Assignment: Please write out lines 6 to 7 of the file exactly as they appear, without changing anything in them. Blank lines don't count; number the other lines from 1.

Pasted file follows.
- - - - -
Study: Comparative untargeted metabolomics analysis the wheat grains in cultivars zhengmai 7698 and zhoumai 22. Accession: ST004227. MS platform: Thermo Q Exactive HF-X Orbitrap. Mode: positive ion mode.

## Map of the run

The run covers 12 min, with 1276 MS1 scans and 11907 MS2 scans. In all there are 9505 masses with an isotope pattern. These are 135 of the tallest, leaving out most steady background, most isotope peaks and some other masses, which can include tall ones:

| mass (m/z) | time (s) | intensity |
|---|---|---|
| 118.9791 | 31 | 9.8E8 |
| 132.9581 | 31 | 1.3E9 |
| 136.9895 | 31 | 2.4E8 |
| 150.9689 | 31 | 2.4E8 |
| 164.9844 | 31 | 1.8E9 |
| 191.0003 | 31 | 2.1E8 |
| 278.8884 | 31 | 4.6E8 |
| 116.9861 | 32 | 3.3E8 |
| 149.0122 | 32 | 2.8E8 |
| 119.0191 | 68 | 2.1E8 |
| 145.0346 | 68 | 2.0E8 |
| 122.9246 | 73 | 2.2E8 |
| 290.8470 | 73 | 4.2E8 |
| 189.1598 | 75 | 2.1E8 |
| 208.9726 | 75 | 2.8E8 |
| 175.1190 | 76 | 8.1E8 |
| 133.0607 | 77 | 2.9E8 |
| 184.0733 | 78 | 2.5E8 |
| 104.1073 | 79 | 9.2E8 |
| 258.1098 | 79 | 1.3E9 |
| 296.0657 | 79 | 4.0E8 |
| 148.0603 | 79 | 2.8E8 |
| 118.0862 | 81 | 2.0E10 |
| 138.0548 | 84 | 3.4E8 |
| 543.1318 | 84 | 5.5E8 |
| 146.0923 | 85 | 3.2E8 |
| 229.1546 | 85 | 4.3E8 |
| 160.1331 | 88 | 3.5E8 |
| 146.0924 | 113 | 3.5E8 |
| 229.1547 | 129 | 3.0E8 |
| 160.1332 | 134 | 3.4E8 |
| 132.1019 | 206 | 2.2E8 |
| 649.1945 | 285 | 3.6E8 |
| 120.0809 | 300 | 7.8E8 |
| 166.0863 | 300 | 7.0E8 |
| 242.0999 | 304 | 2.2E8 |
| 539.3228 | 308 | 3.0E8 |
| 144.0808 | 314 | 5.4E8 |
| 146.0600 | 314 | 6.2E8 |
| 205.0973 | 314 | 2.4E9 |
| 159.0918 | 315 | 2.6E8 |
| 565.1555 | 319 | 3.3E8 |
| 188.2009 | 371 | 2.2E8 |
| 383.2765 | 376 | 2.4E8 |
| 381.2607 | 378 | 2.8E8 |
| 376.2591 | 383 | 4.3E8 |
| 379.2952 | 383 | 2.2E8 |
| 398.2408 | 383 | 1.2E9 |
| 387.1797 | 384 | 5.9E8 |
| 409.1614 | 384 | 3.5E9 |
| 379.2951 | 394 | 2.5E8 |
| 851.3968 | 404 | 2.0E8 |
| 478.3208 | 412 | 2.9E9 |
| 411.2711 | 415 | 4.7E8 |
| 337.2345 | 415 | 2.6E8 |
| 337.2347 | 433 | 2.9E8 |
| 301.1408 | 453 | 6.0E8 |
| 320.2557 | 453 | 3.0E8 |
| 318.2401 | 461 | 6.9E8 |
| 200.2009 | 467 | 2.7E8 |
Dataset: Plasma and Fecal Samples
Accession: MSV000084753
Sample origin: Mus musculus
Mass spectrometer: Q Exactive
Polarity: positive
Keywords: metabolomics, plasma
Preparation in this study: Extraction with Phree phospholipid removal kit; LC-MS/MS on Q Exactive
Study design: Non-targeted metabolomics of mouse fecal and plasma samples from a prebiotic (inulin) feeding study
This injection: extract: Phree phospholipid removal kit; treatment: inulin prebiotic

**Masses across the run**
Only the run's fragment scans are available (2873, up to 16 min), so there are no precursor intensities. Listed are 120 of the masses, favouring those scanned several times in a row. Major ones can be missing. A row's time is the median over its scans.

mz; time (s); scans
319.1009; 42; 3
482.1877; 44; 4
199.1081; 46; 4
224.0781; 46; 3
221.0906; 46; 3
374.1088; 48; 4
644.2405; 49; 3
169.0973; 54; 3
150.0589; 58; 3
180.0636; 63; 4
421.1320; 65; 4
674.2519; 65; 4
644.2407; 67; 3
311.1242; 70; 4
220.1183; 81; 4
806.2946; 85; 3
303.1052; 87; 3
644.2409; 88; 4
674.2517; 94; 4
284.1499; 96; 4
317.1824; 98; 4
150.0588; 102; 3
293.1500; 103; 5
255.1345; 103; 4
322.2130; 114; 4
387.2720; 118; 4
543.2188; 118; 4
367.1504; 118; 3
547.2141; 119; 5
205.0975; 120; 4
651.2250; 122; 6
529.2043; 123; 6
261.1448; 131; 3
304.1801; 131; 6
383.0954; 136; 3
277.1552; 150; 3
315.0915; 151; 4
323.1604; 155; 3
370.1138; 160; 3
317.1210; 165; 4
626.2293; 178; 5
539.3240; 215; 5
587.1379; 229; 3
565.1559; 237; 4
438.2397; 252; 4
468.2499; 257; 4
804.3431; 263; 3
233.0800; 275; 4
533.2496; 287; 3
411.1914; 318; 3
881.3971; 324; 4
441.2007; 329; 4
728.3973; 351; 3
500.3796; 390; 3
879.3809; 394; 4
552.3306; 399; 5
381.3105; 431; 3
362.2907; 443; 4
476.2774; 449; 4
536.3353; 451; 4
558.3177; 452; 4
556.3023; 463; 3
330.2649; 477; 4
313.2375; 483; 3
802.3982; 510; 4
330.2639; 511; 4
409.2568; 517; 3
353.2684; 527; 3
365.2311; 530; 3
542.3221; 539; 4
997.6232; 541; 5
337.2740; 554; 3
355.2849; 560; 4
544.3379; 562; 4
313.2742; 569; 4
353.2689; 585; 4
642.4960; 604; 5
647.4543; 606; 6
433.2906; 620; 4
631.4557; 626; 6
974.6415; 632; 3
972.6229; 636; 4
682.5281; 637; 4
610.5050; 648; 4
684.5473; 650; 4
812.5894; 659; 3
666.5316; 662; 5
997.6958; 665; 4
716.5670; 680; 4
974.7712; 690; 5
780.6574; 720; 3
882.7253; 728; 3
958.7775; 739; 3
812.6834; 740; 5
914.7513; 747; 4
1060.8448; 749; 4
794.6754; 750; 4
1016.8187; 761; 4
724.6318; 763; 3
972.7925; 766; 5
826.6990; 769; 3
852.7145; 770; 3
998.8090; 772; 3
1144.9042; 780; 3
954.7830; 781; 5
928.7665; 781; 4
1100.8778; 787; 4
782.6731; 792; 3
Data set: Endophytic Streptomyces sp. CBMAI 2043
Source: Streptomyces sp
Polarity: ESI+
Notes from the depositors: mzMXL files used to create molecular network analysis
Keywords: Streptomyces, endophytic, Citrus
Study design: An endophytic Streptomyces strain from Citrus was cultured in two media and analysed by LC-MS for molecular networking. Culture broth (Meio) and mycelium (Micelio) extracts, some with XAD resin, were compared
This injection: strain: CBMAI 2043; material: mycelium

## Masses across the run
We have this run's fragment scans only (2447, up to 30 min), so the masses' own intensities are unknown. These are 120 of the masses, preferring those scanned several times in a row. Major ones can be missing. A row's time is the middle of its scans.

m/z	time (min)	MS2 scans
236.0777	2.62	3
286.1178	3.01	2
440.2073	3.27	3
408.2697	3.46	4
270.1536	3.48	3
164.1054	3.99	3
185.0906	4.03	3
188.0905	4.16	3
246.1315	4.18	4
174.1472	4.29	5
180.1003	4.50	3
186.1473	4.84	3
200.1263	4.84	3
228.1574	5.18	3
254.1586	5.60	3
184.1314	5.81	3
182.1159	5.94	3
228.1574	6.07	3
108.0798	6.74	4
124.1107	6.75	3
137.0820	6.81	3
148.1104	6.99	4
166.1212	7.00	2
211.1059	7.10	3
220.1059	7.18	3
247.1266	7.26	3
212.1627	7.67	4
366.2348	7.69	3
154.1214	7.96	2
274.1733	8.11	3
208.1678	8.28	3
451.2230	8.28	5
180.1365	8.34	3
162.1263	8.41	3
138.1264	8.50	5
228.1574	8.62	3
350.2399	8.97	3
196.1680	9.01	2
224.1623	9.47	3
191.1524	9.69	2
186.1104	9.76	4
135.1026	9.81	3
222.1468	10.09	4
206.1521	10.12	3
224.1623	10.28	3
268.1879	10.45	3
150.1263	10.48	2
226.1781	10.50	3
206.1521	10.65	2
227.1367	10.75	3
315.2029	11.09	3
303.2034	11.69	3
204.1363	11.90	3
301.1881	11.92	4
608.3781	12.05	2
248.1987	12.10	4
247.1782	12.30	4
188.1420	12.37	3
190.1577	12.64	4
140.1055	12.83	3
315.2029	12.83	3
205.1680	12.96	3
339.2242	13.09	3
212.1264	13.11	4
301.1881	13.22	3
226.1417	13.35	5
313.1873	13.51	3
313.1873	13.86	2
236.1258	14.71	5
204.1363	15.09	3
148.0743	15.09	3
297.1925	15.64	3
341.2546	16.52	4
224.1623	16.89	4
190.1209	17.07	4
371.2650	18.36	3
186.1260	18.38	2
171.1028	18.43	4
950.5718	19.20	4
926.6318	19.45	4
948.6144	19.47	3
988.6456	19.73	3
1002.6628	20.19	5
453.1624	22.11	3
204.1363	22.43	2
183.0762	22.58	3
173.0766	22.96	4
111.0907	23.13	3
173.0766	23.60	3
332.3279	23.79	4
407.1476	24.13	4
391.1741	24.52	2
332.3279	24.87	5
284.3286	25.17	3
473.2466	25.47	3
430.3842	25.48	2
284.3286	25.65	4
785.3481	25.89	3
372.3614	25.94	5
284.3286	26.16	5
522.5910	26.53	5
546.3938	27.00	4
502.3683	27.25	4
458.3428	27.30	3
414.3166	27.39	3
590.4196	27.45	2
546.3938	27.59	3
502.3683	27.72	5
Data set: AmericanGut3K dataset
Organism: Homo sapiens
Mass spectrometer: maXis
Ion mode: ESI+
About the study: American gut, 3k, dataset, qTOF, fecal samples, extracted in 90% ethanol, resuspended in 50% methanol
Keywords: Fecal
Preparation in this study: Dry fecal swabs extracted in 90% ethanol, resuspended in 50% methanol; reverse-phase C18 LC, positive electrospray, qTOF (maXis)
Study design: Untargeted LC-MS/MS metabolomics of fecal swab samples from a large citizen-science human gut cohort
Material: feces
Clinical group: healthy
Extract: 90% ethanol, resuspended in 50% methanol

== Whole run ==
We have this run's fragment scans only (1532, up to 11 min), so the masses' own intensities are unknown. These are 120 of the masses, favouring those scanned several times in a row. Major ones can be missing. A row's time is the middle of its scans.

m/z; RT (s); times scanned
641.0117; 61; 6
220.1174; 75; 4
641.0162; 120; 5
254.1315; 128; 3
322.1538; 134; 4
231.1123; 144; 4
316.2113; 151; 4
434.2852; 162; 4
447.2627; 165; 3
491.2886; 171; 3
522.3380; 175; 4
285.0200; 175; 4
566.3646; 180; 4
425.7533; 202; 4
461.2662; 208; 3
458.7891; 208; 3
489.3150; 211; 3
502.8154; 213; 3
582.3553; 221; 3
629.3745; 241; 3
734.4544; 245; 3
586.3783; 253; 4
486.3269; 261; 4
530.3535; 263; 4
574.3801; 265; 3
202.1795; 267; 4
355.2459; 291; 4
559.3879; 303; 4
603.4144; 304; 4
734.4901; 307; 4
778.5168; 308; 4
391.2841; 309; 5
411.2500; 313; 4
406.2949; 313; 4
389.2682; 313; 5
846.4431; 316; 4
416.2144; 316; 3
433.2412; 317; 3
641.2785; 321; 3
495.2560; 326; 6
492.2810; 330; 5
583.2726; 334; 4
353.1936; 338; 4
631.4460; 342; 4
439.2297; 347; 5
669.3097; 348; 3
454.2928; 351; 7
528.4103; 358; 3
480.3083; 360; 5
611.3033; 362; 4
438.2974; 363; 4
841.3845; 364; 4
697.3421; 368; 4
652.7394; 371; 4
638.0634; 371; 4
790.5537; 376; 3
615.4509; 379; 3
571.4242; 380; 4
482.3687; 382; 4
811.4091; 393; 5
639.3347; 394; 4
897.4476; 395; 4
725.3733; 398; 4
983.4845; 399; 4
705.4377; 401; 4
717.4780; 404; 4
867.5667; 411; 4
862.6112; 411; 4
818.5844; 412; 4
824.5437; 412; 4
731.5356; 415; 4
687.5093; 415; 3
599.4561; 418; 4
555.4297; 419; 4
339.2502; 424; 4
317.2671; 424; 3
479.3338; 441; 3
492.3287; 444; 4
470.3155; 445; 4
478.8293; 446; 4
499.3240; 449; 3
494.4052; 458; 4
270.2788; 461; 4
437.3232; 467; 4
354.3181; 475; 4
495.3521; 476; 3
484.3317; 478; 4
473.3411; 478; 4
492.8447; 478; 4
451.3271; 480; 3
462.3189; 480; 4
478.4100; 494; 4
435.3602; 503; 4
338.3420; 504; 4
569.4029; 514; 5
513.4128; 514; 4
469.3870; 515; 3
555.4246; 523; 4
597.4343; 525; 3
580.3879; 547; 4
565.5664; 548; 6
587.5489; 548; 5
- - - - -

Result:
| 118.9791 | 31 | 9.8E8 |
| 132.9581 | 31 | 1.3E9 |